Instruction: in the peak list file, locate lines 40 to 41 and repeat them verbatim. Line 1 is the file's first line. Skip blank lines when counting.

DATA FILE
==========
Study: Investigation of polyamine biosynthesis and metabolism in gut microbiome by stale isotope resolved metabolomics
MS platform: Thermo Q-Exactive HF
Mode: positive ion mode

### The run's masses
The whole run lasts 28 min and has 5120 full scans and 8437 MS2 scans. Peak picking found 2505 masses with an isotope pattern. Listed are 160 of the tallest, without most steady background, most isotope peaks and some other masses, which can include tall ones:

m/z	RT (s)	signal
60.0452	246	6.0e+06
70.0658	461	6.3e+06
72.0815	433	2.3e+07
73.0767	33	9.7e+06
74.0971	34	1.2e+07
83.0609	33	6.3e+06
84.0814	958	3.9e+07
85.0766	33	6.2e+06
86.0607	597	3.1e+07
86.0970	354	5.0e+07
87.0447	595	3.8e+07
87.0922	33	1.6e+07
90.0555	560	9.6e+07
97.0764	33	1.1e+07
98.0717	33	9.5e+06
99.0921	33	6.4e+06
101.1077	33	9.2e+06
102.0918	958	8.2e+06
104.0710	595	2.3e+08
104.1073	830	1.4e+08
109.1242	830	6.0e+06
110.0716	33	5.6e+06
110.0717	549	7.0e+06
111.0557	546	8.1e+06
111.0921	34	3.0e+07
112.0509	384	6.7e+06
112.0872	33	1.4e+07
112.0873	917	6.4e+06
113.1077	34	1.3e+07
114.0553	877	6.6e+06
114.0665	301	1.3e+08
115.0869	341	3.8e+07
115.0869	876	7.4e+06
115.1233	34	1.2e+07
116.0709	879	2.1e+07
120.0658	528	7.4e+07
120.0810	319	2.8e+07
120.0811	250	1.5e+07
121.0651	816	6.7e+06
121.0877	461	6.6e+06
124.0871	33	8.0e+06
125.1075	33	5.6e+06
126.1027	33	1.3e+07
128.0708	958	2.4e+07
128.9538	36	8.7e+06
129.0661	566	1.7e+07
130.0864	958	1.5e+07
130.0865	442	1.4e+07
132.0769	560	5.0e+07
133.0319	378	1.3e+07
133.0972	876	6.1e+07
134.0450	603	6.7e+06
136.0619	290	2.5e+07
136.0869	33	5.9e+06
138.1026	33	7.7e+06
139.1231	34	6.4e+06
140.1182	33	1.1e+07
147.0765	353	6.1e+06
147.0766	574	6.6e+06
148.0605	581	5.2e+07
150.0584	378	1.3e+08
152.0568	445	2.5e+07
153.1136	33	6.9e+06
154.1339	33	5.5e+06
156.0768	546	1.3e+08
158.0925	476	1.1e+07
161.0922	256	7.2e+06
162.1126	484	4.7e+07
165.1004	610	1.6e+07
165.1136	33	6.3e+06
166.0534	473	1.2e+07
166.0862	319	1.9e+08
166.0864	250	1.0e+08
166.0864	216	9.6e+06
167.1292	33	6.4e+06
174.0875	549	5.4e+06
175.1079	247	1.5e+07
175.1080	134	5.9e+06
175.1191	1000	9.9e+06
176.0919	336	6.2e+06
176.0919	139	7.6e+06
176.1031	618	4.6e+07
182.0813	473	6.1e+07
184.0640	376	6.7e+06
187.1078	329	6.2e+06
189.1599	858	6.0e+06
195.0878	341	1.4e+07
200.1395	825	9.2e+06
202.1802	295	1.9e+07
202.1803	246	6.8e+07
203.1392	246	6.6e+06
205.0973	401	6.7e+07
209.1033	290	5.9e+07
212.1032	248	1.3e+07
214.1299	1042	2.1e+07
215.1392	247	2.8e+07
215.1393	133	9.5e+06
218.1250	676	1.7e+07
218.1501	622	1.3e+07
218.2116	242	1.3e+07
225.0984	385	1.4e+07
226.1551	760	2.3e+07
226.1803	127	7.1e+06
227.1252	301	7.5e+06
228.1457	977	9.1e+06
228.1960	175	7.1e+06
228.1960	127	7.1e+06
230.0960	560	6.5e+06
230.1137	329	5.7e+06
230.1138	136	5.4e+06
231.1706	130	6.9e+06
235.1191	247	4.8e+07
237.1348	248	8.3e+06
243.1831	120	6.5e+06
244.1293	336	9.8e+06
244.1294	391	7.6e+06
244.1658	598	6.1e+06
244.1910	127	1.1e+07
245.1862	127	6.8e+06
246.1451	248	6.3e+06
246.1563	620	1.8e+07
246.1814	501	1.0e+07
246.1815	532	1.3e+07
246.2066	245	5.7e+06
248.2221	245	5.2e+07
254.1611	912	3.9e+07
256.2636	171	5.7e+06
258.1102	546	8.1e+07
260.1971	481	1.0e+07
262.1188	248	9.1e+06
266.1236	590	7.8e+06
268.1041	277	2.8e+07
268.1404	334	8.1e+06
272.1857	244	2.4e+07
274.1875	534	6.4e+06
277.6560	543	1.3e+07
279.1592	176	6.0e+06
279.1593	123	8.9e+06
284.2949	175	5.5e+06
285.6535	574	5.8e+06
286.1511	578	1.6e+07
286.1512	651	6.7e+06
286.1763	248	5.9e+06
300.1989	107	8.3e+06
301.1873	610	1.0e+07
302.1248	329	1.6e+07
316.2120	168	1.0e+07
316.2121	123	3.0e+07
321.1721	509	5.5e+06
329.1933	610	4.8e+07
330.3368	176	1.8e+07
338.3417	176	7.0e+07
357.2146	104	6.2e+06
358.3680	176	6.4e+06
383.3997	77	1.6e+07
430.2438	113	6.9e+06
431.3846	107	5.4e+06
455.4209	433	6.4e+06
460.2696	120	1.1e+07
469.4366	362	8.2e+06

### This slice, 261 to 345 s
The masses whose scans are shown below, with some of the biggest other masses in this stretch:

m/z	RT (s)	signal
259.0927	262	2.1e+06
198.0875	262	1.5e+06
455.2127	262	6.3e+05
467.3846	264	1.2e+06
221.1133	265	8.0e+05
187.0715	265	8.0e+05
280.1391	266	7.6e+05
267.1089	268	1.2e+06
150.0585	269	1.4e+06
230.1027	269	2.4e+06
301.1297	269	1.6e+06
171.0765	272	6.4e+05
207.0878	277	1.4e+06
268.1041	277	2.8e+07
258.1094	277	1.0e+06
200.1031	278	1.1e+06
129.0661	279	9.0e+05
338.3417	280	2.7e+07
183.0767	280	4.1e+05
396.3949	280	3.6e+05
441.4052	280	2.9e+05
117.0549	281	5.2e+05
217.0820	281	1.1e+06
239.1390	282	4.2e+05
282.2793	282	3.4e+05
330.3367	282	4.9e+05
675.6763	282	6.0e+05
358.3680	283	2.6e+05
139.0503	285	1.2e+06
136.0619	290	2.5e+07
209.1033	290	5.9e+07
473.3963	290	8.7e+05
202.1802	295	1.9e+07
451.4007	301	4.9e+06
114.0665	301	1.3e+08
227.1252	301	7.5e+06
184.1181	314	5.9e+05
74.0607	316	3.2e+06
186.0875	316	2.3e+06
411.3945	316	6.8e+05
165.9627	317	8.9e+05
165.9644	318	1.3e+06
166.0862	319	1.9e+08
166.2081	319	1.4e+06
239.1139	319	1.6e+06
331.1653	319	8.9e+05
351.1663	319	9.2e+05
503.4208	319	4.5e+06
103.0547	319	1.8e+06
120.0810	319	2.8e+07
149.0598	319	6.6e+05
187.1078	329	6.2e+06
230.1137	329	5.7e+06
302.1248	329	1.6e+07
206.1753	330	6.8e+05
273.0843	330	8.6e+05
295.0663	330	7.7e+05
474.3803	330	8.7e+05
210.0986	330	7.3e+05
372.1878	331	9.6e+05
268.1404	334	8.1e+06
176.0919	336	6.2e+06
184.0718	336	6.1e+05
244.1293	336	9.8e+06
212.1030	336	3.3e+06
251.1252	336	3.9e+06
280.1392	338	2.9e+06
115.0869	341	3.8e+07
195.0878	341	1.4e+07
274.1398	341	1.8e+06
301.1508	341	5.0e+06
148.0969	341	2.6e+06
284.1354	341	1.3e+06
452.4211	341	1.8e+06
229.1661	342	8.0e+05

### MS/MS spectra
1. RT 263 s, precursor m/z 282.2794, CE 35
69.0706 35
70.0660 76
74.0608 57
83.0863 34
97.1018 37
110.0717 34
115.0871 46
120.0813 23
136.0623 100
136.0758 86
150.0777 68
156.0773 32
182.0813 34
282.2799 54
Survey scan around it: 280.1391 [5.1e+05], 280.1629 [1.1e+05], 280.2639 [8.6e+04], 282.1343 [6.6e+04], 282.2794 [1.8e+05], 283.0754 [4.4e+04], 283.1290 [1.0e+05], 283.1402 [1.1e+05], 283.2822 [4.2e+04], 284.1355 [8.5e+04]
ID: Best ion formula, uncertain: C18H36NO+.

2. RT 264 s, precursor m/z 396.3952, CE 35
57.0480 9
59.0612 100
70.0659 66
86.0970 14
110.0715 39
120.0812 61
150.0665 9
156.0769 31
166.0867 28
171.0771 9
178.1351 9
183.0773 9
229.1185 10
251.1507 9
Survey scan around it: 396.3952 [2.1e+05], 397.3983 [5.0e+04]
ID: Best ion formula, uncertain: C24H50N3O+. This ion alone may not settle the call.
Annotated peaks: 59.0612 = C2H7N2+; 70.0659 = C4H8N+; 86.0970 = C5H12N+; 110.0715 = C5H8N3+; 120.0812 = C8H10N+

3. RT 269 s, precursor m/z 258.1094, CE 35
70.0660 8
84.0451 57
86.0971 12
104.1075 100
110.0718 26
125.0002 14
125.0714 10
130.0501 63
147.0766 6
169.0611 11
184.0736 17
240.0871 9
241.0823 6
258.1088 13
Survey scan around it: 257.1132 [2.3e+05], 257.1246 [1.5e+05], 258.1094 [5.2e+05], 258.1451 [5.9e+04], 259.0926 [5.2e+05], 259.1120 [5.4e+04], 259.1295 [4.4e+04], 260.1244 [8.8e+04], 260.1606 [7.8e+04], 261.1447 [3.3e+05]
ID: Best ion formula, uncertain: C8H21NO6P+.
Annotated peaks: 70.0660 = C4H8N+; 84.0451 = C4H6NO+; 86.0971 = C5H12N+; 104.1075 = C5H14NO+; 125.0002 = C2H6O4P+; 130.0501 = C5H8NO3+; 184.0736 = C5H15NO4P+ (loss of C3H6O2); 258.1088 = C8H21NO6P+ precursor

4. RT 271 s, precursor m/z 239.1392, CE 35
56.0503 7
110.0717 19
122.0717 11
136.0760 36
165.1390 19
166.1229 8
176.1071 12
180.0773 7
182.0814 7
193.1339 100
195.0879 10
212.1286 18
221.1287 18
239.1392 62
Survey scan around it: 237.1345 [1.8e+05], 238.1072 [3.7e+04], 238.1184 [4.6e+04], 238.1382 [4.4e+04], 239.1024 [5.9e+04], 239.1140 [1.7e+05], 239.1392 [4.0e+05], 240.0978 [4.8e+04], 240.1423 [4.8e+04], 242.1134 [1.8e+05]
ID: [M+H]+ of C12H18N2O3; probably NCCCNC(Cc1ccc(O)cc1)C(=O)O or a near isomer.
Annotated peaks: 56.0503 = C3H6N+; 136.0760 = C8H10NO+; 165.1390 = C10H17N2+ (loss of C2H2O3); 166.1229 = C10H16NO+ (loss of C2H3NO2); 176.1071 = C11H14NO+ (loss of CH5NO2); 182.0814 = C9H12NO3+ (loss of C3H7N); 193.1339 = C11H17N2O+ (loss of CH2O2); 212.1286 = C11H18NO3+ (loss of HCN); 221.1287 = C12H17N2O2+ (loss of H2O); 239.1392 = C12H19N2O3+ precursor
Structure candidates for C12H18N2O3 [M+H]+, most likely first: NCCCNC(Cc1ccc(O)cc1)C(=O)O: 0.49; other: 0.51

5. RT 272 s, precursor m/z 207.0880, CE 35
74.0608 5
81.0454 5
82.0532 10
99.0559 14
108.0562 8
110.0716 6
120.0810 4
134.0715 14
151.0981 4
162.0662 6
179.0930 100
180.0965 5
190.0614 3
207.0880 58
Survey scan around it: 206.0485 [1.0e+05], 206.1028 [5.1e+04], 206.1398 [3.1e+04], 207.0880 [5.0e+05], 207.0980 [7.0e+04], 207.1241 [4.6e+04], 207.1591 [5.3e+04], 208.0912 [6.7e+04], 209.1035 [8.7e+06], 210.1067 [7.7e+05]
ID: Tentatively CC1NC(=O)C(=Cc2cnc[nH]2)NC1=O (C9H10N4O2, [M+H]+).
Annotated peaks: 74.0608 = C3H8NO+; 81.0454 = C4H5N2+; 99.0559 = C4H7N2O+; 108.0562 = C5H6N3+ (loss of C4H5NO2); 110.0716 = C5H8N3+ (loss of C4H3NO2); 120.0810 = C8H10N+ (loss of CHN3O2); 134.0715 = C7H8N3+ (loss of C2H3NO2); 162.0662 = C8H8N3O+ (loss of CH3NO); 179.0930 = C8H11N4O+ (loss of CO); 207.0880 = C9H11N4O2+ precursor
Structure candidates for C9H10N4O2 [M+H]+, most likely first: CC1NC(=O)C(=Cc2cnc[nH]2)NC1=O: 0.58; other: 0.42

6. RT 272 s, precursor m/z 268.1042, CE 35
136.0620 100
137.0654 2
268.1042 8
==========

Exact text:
115.1233	34	1.2e+07
116.0709	879	2.1e+07